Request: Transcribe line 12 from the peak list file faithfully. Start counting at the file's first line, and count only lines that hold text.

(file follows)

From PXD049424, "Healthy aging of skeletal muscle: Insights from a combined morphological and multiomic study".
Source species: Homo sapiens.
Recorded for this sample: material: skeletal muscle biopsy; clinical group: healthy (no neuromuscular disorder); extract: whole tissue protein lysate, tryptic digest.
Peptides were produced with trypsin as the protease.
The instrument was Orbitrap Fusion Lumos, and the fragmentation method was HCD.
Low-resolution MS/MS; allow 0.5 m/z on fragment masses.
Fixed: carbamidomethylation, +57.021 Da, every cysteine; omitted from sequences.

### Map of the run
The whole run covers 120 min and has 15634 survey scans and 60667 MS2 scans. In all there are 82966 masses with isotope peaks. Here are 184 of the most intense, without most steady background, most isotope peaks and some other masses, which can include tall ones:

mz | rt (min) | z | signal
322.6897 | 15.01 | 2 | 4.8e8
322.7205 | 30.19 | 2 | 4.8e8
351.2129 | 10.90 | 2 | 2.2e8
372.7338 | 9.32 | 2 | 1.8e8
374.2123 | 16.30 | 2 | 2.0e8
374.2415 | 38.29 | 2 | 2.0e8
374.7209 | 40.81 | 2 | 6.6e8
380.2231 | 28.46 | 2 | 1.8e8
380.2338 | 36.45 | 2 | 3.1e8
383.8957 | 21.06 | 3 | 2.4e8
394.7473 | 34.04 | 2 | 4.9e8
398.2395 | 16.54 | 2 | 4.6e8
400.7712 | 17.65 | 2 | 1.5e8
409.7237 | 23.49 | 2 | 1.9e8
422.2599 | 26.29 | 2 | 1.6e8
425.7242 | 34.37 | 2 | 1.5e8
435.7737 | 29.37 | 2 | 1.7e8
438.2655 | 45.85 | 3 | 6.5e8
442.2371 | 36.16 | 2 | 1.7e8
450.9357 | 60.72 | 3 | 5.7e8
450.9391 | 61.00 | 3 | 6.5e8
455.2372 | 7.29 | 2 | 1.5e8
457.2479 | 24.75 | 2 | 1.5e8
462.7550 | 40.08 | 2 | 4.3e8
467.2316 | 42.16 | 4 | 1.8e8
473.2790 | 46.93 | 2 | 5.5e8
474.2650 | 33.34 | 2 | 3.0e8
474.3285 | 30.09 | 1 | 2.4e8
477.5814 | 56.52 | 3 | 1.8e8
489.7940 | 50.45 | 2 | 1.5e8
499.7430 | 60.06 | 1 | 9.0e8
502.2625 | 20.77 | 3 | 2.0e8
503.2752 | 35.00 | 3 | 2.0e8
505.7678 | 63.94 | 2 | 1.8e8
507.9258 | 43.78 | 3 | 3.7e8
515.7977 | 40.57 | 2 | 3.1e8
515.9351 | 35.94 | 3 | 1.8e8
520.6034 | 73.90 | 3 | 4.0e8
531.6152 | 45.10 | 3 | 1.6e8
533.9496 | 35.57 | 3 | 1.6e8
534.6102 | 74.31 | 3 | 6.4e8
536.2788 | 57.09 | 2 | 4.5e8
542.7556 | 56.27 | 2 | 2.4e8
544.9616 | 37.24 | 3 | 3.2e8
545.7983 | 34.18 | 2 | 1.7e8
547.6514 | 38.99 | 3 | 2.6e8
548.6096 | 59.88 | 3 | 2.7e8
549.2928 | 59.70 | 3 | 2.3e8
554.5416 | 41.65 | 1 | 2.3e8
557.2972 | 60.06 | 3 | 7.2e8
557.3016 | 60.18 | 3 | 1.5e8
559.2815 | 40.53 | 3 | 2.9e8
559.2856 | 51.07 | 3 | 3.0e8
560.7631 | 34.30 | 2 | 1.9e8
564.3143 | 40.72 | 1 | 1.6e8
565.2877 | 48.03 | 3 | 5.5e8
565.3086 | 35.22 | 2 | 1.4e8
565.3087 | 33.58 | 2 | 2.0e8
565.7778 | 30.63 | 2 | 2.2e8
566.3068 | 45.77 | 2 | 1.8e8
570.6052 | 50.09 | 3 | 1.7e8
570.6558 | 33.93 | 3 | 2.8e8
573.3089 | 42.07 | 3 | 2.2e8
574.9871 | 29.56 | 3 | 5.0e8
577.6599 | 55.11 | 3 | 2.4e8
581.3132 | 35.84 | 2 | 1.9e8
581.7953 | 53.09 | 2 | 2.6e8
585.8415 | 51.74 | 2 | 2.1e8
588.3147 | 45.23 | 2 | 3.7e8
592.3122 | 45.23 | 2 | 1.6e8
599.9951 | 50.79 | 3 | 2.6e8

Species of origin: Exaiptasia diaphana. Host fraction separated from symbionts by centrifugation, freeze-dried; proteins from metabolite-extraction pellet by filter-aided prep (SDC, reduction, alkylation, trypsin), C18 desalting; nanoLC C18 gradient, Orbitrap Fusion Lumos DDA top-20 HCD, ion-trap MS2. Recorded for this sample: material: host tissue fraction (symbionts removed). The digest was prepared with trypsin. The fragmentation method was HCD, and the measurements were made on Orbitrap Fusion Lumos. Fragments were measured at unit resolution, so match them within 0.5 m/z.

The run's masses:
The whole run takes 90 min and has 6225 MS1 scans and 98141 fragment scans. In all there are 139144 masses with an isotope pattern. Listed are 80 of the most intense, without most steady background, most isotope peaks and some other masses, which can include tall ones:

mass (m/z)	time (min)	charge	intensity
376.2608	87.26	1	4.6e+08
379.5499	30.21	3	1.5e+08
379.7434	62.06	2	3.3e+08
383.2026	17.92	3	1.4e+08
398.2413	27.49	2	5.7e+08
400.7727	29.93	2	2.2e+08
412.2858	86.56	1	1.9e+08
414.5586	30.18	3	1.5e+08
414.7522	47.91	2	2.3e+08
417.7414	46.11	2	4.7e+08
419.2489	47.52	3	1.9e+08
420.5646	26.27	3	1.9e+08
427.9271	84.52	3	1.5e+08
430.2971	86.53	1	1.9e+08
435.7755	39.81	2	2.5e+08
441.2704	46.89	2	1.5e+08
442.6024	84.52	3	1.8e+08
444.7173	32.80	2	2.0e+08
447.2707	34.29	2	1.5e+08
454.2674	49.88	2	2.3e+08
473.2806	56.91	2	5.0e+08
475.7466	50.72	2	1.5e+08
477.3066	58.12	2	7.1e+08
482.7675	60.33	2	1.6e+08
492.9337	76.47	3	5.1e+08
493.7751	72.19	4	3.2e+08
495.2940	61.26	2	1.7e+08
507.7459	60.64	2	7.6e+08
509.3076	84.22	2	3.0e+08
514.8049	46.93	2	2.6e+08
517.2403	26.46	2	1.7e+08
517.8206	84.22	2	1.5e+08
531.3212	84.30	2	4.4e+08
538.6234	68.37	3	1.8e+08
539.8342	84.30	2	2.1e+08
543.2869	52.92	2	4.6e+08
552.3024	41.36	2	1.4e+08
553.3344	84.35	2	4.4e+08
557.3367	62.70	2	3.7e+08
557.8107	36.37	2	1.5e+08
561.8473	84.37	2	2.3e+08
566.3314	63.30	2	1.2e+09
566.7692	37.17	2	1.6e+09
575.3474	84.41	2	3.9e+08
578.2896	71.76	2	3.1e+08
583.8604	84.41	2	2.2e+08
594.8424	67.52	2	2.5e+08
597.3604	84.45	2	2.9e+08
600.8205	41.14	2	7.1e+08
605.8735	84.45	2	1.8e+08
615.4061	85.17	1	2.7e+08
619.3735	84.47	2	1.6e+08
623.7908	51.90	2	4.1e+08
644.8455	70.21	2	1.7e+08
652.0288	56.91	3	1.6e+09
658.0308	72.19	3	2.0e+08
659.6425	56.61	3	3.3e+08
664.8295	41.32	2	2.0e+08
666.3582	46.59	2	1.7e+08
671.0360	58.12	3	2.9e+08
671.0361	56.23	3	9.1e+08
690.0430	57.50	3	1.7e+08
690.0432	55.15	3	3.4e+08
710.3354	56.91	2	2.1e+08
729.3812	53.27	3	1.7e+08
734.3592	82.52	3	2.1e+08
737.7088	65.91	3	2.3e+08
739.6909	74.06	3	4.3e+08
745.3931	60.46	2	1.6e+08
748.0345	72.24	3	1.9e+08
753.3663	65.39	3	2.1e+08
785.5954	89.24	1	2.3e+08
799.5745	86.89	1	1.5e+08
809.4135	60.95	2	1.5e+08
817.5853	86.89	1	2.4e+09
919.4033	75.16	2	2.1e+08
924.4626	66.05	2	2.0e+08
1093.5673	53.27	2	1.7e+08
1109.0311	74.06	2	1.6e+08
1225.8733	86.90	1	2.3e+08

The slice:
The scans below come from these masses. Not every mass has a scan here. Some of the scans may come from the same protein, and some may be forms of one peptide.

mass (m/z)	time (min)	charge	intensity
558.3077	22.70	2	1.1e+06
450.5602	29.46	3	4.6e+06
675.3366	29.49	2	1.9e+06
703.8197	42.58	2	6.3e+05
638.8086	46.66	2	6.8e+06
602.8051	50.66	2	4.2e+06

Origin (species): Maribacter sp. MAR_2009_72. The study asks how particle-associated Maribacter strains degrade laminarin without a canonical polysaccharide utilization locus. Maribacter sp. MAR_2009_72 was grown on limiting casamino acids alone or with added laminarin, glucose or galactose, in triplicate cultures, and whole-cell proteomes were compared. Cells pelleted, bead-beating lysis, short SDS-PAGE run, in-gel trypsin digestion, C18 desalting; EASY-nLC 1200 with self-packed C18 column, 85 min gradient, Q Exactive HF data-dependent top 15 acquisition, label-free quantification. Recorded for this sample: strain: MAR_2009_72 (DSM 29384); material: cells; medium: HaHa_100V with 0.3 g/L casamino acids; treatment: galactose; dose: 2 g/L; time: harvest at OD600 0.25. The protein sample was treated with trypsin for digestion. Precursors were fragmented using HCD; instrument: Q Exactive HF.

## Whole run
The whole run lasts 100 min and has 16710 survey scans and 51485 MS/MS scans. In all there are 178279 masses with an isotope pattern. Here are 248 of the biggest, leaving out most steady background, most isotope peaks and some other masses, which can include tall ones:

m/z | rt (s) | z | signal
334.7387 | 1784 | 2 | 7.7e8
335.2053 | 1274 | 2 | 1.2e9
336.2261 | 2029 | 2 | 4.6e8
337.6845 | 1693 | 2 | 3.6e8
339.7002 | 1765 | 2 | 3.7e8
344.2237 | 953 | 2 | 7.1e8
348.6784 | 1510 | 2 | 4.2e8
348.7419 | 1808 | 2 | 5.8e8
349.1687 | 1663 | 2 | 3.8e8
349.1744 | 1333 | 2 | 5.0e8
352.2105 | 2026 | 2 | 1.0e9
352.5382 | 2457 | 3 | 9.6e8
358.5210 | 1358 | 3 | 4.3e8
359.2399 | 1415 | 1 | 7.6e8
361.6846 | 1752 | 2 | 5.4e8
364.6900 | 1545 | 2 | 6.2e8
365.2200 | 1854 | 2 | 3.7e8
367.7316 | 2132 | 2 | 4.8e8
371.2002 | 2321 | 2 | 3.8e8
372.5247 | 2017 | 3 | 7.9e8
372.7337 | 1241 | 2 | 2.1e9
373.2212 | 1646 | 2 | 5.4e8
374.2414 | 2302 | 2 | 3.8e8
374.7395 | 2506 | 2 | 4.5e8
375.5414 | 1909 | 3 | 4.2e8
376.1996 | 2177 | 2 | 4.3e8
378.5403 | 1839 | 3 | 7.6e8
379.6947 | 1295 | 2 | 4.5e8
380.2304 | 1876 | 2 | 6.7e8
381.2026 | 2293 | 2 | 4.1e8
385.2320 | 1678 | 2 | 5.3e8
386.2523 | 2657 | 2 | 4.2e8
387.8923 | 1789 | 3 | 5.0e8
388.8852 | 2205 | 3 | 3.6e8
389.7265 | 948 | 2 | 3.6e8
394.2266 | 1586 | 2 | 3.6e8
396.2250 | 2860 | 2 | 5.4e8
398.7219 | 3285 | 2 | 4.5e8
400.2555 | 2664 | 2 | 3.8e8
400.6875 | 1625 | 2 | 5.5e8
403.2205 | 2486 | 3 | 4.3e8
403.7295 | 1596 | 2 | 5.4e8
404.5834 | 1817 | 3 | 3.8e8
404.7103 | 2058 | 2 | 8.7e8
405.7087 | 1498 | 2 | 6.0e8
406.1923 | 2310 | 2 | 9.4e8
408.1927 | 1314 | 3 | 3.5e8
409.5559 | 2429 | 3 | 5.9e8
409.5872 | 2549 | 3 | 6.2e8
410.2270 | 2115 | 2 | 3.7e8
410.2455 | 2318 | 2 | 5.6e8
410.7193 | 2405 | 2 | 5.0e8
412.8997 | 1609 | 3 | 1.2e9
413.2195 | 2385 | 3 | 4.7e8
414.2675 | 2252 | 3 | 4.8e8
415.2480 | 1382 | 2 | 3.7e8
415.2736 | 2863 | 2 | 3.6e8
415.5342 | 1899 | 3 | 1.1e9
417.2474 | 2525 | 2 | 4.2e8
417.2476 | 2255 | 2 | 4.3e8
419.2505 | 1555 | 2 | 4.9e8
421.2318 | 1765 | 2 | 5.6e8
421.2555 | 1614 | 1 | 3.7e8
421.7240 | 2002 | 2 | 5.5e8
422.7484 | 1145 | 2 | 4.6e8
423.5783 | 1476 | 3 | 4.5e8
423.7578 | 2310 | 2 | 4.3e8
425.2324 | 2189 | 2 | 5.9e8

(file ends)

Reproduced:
322.7205 | 30.19 | 2 | 4.8e8